CKGR Ghaghoo diamond mine halts production

Management warns of job cuts


Gem Diamonds, the UK based miner, last week shut down its mining operations at the Central Kalahari Game Reserve (CKGR) Ghaghoo Diamond Mine, following disappointing diamond prices which resulted in production not being economically viable.
According to Gem Diamonds, the weak diamond market has negatively impacted the prices achieved for the Ghaghoo production with first sale in January 2016 standing at US$ 160 per carat and their second sale in June 2016 achieving US$ 155 per carat. The London Stock Exchange-listed mining company which wholly owns Ghaghoo Diamond Mine told its shareholders that prices of diamonds from the mine had fallen from US$ 210 per carat in early 2015 to US$ 142 per carat at its most recent sale in December 2016, forcing the company to shut down operations with immediate effect.
“The development of the mine at Ghaghoo has progressed well and has now reached the point where it will shortly be in a position to commence full commercial production.  However, the material fall in the prices of its diamonds from US$ 210 per carat in early 2015 to US$ 142 per carat at its most recent sale in December 2016, emphasizes the weak state of the diamond market for this category of diamonds. With the company’s focus on profitable production, the decision has been made to place the asset on care and maintenance and to continue to monitor market conditions for a time when commencing full production would make economic sense,” said the company. Gem Diamonds has indicated that the care and maintenance process could cost Gem diamonds more than P30 million.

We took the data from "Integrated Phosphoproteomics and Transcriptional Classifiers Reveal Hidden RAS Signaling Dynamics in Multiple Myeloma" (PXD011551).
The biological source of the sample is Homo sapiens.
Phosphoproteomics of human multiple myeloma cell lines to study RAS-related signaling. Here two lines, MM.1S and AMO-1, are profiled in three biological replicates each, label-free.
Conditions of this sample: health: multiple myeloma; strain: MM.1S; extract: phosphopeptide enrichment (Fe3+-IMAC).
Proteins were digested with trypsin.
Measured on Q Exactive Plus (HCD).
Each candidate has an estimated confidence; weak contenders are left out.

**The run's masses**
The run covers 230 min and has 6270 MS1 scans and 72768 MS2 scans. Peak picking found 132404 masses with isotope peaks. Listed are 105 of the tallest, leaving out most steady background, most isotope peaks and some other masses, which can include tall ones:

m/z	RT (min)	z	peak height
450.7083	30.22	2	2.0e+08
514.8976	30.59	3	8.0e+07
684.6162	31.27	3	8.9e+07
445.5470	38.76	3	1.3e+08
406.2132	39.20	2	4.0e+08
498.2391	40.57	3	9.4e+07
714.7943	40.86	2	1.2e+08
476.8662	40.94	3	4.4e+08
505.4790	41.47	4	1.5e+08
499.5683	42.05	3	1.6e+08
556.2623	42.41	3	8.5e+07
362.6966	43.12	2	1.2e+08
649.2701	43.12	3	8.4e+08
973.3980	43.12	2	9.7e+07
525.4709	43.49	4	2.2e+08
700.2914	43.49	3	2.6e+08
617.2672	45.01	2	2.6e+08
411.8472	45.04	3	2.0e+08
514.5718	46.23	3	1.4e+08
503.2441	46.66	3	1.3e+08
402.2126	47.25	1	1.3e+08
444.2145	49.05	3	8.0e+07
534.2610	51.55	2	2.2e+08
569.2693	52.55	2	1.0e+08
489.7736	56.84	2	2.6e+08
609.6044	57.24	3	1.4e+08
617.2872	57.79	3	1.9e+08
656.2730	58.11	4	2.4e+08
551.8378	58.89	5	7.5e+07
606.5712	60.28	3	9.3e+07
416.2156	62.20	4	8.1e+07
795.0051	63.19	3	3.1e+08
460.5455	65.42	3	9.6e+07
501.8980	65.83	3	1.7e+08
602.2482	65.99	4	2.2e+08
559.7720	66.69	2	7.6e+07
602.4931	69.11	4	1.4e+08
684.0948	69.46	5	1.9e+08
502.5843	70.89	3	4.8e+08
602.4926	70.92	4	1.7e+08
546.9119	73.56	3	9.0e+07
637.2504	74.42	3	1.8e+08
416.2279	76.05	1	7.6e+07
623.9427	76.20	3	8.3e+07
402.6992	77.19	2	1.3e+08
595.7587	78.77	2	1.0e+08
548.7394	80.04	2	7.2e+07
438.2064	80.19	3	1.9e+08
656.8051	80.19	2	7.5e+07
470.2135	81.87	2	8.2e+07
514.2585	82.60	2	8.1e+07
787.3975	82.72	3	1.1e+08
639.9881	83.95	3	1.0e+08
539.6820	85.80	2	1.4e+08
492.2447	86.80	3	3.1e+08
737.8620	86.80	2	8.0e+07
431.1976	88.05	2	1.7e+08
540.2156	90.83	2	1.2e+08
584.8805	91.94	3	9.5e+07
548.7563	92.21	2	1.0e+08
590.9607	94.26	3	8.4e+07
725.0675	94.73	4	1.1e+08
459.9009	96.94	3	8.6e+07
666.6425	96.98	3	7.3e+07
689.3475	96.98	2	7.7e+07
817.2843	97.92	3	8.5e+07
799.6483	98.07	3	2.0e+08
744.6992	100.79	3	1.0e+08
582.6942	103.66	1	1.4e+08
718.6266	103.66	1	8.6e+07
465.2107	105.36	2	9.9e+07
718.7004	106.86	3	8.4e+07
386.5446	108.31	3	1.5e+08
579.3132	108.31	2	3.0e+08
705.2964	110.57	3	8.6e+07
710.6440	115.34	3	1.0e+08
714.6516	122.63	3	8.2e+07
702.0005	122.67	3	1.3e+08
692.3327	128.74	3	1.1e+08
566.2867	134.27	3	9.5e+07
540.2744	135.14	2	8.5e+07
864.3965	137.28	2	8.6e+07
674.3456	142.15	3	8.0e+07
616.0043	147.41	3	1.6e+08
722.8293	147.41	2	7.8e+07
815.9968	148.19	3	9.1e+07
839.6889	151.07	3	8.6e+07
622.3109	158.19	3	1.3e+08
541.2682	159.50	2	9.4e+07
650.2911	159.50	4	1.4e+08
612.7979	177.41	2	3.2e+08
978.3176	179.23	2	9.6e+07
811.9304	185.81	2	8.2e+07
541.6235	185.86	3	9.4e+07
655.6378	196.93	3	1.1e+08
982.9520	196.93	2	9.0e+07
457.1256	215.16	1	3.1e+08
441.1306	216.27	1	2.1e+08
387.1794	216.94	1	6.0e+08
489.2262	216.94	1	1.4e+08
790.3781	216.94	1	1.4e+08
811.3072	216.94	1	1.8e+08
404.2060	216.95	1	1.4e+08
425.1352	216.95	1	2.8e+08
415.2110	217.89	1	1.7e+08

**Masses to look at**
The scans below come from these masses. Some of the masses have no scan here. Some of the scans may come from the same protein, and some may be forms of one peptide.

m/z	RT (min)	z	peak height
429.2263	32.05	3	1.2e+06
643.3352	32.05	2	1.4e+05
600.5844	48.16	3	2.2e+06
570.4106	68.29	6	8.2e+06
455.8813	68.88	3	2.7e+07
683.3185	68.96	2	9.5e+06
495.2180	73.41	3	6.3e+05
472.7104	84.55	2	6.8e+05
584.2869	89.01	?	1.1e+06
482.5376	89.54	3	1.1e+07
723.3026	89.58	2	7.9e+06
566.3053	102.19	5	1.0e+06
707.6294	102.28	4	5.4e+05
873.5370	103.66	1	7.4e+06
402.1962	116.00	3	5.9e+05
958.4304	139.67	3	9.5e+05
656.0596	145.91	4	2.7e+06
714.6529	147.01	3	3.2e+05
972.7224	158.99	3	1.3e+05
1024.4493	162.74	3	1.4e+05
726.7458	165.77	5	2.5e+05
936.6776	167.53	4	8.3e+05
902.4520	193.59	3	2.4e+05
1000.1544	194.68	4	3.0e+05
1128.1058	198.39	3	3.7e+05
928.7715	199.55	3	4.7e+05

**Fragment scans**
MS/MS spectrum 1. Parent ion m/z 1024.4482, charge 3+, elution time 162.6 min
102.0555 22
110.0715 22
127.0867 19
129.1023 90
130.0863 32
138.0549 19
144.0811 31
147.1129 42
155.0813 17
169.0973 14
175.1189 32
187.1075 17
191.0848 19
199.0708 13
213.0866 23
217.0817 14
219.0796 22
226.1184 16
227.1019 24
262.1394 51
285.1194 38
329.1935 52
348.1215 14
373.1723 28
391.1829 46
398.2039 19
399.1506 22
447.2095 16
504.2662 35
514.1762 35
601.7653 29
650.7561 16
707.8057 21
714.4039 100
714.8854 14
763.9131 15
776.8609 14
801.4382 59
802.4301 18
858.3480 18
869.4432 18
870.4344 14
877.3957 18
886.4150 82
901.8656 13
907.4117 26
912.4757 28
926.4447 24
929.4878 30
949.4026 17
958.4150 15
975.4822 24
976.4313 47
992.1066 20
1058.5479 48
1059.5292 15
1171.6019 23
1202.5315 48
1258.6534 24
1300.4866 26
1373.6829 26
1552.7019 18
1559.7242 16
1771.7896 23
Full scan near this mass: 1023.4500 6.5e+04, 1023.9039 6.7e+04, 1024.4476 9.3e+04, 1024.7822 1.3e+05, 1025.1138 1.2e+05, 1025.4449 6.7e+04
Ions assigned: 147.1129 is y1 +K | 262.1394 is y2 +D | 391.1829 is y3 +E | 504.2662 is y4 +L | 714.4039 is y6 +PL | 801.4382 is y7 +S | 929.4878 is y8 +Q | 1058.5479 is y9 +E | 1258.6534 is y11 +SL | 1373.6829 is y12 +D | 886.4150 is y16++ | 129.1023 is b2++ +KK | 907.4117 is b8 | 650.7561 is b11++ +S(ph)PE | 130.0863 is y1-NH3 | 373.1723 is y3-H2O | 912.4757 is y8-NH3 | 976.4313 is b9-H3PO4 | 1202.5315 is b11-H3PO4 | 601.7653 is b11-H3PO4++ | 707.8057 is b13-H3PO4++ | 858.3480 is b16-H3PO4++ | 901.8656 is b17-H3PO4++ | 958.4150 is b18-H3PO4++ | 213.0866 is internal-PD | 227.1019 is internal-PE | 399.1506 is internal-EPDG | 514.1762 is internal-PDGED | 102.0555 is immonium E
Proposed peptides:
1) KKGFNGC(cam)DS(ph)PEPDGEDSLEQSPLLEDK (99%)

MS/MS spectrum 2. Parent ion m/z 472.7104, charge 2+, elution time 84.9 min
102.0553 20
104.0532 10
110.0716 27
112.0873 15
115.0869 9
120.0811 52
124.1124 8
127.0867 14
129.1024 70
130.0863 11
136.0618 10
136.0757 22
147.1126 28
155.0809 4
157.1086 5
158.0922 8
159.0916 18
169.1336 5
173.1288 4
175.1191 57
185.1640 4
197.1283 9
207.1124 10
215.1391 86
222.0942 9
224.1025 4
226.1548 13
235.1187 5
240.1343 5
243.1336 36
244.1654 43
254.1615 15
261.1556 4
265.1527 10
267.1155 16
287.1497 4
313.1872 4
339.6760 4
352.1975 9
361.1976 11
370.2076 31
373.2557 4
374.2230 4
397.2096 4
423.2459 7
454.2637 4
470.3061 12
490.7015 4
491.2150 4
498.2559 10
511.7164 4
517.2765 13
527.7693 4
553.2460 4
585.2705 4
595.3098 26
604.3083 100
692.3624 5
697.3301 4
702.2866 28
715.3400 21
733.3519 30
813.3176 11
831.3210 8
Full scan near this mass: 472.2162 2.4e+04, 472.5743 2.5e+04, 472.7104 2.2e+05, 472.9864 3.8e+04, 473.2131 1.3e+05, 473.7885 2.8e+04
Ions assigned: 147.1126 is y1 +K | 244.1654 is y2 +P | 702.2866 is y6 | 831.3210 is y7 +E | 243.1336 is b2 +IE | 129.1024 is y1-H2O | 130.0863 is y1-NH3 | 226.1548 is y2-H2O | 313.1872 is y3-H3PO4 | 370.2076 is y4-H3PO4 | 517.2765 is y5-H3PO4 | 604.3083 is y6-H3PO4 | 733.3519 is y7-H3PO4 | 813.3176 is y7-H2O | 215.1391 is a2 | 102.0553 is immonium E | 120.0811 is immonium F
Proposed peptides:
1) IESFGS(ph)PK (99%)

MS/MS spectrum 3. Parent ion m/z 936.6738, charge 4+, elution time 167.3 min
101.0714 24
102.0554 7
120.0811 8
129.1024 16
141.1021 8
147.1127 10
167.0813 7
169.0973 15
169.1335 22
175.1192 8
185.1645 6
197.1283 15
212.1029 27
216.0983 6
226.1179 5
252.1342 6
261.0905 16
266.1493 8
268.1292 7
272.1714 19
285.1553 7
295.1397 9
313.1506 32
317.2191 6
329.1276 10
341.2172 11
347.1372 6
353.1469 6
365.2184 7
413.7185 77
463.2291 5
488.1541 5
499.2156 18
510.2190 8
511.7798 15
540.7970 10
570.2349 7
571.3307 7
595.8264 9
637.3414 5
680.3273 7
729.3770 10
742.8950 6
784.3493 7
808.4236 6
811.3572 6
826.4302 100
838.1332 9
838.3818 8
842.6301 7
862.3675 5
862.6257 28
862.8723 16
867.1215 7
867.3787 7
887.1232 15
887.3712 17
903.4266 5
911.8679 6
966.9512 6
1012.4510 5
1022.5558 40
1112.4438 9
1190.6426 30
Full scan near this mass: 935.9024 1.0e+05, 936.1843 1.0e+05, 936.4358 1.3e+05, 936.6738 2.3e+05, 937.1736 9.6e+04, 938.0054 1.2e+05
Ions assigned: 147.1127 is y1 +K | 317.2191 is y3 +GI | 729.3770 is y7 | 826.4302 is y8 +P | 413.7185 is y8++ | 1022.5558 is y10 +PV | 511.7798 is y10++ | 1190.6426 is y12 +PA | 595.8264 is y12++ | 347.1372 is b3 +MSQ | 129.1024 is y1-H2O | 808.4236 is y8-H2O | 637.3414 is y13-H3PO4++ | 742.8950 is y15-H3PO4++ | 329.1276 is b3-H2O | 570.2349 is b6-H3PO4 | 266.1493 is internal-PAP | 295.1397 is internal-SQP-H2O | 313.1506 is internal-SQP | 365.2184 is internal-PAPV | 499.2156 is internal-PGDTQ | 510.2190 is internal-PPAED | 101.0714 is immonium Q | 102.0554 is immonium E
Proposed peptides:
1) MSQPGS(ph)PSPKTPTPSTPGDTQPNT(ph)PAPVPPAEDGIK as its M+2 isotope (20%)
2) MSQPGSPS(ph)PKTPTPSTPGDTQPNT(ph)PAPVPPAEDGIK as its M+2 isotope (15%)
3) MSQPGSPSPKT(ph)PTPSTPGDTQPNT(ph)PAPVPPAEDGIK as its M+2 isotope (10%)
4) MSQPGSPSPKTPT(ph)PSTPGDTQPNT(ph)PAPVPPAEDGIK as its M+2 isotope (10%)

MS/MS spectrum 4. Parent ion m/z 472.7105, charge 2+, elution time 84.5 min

According to Ghaghoo mine Managing Director Haile Mphusu, the period of care and maintenance will be dependent on the recovery of diamond prices. He added that while there are no figures yet on the anticipated number job cuts, the mine is expected to retrench significant number of employees due to the care and maintenance process. Ghaghoo has a total of 183 employees after the last year retrenchment which resulted to the loss of more than 100 jobs at the mine.
Before closure, Gem Diamonds reduced production by more than 50 percent from around 720 000 tonnes to 300 000 tonnes, with the hope that production at the mine will make economic sense. As a result of scaling down operations the company recorded impairment losses amounting to around P430 million and over P280 million financial losses last year.